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History of the Statute of Kalisz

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History of the Statute of Kalisz issued by Duke Boleslaus the Pious in 1264


 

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History of the Statute of Kalisz
issued by Duke Boleslaus the Pious in 1264
and its illumination by
Artur Szyk in the years 1926 ? 1928




History of the Statute of Kalisz Issued by Duke Boleslaus the Pious in 1264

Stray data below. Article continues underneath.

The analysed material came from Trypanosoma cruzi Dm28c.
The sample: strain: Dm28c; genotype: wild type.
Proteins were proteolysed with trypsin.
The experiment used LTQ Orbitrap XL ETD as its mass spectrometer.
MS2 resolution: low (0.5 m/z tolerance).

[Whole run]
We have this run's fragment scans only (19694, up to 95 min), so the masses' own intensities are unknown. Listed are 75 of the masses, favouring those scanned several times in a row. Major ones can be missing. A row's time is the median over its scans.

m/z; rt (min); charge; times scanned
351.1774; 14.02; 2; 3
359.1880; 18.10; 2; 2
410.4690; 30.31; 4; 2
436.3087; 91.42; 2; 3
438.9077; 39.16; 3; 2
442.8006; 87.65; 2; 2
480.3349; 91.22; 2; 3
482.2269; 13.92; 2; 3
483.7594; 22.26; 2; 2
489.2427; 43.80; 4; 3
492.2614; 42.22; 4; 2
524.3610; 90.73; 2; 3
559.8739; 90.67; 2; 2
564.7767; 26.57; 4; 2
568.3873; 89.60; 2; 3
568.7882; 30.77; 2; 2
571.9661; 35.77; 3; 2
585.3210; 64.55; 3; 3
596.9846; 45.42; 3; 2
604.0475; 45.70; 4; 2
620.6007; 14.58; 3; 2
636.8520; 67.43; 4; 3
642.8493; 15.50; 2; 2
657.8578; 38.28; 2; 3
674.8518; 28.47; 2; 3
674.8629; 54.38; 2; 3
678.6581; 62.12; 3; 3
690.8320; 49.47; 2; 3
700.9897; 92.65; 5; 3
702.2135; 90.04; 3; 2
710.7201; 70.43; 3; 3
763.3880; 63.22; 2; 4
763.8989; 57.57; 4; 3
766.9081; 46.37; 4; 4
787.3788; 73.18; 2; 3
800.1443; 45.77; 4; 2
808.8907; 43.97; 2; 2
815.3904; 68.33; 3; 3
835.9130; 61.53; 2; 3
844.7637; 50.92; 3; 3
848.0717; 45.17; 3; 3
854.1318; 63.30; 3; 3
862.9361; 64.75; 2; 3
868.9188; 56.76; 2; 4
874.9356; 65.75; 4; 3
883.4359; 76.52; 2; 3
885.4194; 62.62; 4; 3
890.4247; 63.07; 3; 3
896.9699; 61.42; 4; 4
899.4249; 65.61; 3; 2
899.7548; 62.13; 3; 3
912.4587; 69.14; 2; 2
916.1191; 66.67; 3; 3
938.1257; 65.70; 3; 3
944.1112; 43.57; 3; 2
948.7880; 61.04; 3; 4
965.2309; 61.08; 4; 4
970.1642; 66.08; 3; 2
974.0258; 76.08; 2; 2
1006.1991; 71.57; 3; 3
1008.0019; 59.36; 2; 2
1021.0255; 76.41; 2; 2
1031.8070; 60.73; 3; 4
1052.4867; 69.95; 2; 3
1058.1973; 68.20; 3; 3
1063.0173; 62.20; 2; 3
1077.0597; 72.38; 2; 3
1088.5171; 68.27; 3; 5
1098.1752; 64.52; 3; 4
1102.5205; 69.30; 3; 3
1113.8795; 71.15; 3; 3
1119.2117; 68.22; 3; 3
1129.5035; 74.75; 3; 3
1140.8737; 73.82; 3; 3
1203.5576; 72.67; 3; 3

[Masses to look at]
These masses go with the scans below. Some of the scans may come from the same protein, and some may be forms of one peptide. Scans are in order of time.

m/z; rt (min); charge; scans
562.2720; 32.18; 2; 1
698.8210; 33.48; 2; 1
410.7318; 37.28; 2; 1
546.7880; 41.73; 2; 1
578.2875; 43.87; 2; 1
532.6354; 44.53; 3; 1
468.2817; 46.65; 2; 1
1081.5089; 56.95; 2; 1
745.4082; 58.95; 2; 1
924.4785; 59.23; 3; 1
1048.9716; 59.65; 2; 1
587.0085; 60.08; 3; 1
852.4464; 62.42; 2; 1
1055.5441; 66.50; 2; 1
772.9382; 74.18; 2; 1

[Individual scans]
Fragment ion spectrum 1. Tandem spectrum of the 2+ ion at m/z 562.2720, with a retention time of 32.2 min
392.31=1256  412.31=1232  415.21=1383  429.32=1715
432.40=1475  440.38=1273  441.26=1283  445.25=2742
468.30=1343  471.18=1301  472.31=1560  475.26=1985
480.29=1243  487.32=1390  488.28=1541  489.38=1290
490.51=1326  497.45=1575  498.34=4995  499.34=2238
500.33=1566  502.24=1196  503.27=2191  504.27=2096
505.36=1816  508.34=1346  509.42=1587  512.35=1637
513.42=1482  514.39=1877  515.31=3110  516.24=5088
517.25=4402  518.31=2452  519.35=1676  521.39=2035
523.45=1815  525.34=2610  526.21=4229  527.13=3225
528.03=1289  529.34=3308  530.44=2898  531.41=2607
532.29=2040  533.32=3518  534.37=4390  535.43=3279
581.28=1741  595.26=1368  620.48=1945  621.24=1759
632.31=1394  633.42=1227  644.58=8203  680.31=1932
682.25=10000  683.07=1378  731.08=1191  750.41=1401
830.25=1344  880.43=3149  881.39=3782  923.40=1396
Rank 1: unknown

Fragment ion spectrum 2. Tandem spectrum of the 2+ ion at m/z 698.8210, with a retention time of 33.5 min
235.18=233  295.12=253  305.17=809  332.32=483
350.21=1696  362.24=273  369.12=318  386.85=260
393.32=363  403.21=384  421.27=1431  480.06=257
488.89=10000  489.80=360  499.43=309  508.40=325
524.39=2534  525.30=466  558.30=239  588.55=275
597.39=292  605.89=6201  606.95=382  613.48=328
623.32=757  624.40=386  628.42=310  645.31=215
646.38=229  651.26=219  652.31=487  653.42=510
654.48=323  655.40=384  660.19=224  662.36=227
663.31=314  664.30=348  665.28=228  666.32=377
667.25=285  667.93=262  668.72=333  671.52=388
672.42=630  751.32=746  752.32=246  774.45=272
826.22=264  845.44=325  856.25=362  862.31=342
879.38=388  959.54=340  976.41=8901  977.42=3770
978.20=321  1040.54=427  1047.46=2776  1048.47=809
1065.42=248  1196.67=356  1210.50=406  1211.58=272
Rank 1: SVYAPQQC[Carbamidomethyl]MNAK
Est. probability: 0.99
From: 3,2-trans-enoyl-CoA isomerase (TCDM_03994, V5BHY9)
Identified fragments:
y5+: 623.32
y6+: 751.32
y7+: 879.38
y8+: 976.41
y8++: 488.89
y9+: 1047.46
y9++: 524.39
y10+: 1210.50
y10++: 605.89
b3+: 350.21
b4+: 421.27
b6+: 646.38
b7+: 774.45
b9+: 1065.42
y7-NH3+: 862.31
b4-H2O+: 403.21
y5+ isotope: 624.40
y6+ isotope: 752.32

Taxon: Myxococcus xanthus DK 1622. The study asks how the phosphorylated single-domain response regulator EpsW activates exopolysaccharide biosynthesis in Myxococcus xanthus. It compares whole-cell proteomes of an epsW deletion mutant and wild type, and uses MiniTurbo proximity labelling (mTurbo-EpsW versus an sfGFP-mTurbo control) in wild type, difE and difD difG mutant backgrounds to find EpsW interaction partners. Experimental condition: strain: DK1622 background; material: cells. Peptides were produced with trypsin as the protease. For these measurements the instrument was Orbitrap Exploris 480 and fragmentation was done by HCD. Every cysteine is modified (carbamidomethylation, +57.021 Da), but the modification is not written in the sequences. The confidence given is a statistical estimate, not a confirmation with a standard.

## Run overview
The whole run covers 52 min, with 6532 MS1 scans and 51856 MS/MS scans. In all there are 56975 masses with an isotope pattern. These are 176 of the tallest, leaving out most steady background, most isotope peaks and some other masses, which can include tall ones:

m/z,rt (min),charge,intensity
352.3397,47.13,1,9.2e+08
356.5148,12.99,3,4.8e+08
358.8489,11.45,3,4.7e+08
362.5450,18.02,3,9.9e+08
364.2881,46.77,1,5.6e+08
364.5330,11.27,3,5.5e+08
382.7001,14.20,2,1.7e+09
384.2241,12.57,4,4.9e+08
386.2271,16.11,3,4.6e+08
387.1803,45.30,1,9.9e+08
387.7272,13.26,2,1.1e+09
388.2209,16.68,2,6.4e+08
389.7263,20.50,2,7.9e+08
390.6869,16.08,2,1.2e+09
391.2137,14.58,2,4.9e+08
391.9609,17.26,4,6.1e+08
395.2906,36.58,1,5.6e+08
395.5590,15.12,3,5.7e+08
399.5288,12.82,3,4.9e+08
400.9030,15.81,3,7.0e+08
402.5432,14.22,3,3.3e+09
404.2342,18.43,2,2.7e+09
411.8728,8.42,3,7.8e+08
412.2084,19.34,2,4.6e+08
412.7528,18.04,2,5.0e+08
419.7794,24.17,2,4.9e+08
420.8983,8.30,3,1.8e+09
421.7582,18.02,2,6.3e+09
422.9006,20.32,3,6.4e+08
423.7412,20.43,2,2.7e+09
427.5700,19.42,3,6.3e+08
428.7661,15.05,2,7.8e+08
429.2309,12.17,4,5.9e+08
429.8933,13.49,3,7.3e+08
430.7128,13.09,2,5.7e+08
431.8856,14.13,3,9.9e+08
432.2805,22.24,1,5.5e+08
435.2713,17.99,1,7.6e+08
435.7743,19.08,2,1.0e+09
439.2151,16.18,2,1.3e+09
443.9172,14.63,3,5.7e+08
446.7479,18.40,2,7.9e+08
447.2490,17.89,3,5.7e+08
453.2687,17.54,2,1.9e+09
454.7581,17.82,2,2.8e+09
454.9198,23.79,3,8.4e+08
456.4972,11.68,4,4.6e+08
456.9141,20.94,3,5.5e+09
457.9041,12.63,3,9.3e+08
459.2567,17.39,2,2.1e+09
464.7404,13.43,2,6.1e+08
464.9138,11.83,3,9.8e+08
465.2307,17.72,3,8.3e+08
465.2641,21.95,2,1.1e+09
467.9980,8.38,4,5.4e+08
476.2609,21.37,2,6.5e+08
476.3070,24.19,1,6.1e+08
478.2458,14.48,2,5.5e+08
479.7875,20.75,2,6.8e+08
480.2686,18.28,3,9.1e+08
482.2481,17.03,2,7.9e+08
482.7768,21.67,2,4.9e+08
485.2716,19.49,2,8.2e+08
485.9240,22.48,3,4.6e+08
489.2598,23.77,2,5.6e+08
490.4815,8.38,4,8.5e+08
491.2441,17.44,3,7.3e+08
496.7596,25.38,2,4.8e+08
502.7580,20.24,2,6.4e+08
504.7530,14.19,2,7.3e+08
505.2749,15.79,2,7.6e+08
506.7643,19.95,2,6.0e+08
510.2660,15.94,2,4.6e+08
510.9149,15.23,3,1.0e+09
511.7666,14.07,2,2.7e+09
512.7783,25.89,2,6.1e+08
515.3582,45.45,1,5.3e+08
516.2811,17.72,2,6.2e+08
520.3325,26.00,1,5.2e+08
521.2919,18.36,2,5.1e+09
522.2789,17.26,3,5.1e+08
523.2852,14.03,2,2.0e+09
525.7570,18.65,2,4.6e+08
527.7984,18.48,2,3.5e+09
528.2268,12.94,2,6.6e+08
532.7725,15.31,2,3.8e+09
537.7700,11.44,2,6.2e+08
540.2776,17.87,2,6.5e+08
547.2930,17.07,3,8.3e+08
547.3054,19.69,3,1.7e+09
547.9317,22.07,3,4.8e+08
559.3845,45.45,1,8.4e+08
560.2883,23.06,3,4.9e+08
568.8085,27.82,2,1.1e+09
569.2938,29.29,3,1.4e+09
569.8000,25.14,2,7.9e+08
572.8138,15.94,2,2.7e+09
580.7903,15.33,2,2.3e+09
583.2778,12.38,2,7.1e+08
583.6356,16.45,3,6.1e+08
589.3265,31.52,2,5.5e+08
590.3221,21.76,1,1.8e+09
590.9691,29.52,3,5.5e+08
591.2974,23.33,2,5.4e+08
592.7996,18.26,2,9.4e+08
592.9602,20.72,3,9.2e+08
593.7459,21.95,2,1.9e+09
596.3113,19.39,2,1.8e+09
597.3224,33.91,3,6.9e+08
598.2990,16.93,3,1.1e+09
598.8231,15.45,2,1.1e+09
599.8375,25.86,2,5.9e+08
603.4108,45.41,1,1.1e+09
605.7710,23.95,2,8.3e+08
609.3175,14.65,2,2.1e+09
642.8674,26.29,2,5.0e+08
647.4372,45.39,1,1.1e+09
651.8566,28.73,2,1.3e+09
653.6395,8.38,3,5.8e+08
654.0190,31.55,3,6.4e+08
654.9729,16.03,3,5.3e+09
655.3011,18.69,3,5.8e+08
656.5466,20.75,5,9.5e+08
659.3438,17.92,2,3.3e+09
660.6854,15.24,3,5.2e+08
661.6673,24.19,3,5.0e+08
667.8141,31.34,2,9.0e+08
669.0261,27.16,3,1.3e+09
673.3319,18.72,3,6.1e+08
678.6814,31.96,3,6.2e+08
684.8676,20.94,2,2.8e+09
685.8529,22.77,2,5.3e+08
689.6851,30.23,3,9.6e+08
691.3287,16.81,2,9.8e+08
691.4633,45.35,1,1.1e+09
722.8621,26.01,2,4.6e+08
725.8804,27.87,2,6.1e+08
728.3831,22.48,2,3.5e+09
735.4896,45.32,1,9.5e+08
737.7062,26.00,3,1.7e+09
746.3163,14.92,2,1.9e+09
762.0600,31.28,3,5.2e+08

The life of Jews in the Polish lands over the last millennium was not always peaceful despite the fact that the traditional tolerance of the Polish nation played an important and beautiful part in the Jewish history. While Jewish merchants and craftsmen, often masters in their profession, for instance minters, seal makers, engravers, as well as painters, writers, poets, and doctors were highly appreciated by Polish monarchs, Jews were still treated with mistrust, suspicion, reluctance, or even hatred due to their distinct culture, religion, language, and dress. This is why the privilege called the Statute of Kalisz, granted to Jews in 1264 by the lord of Greater Poland, Boleslaus the Pious (1257 ? 1279), was such a historic event.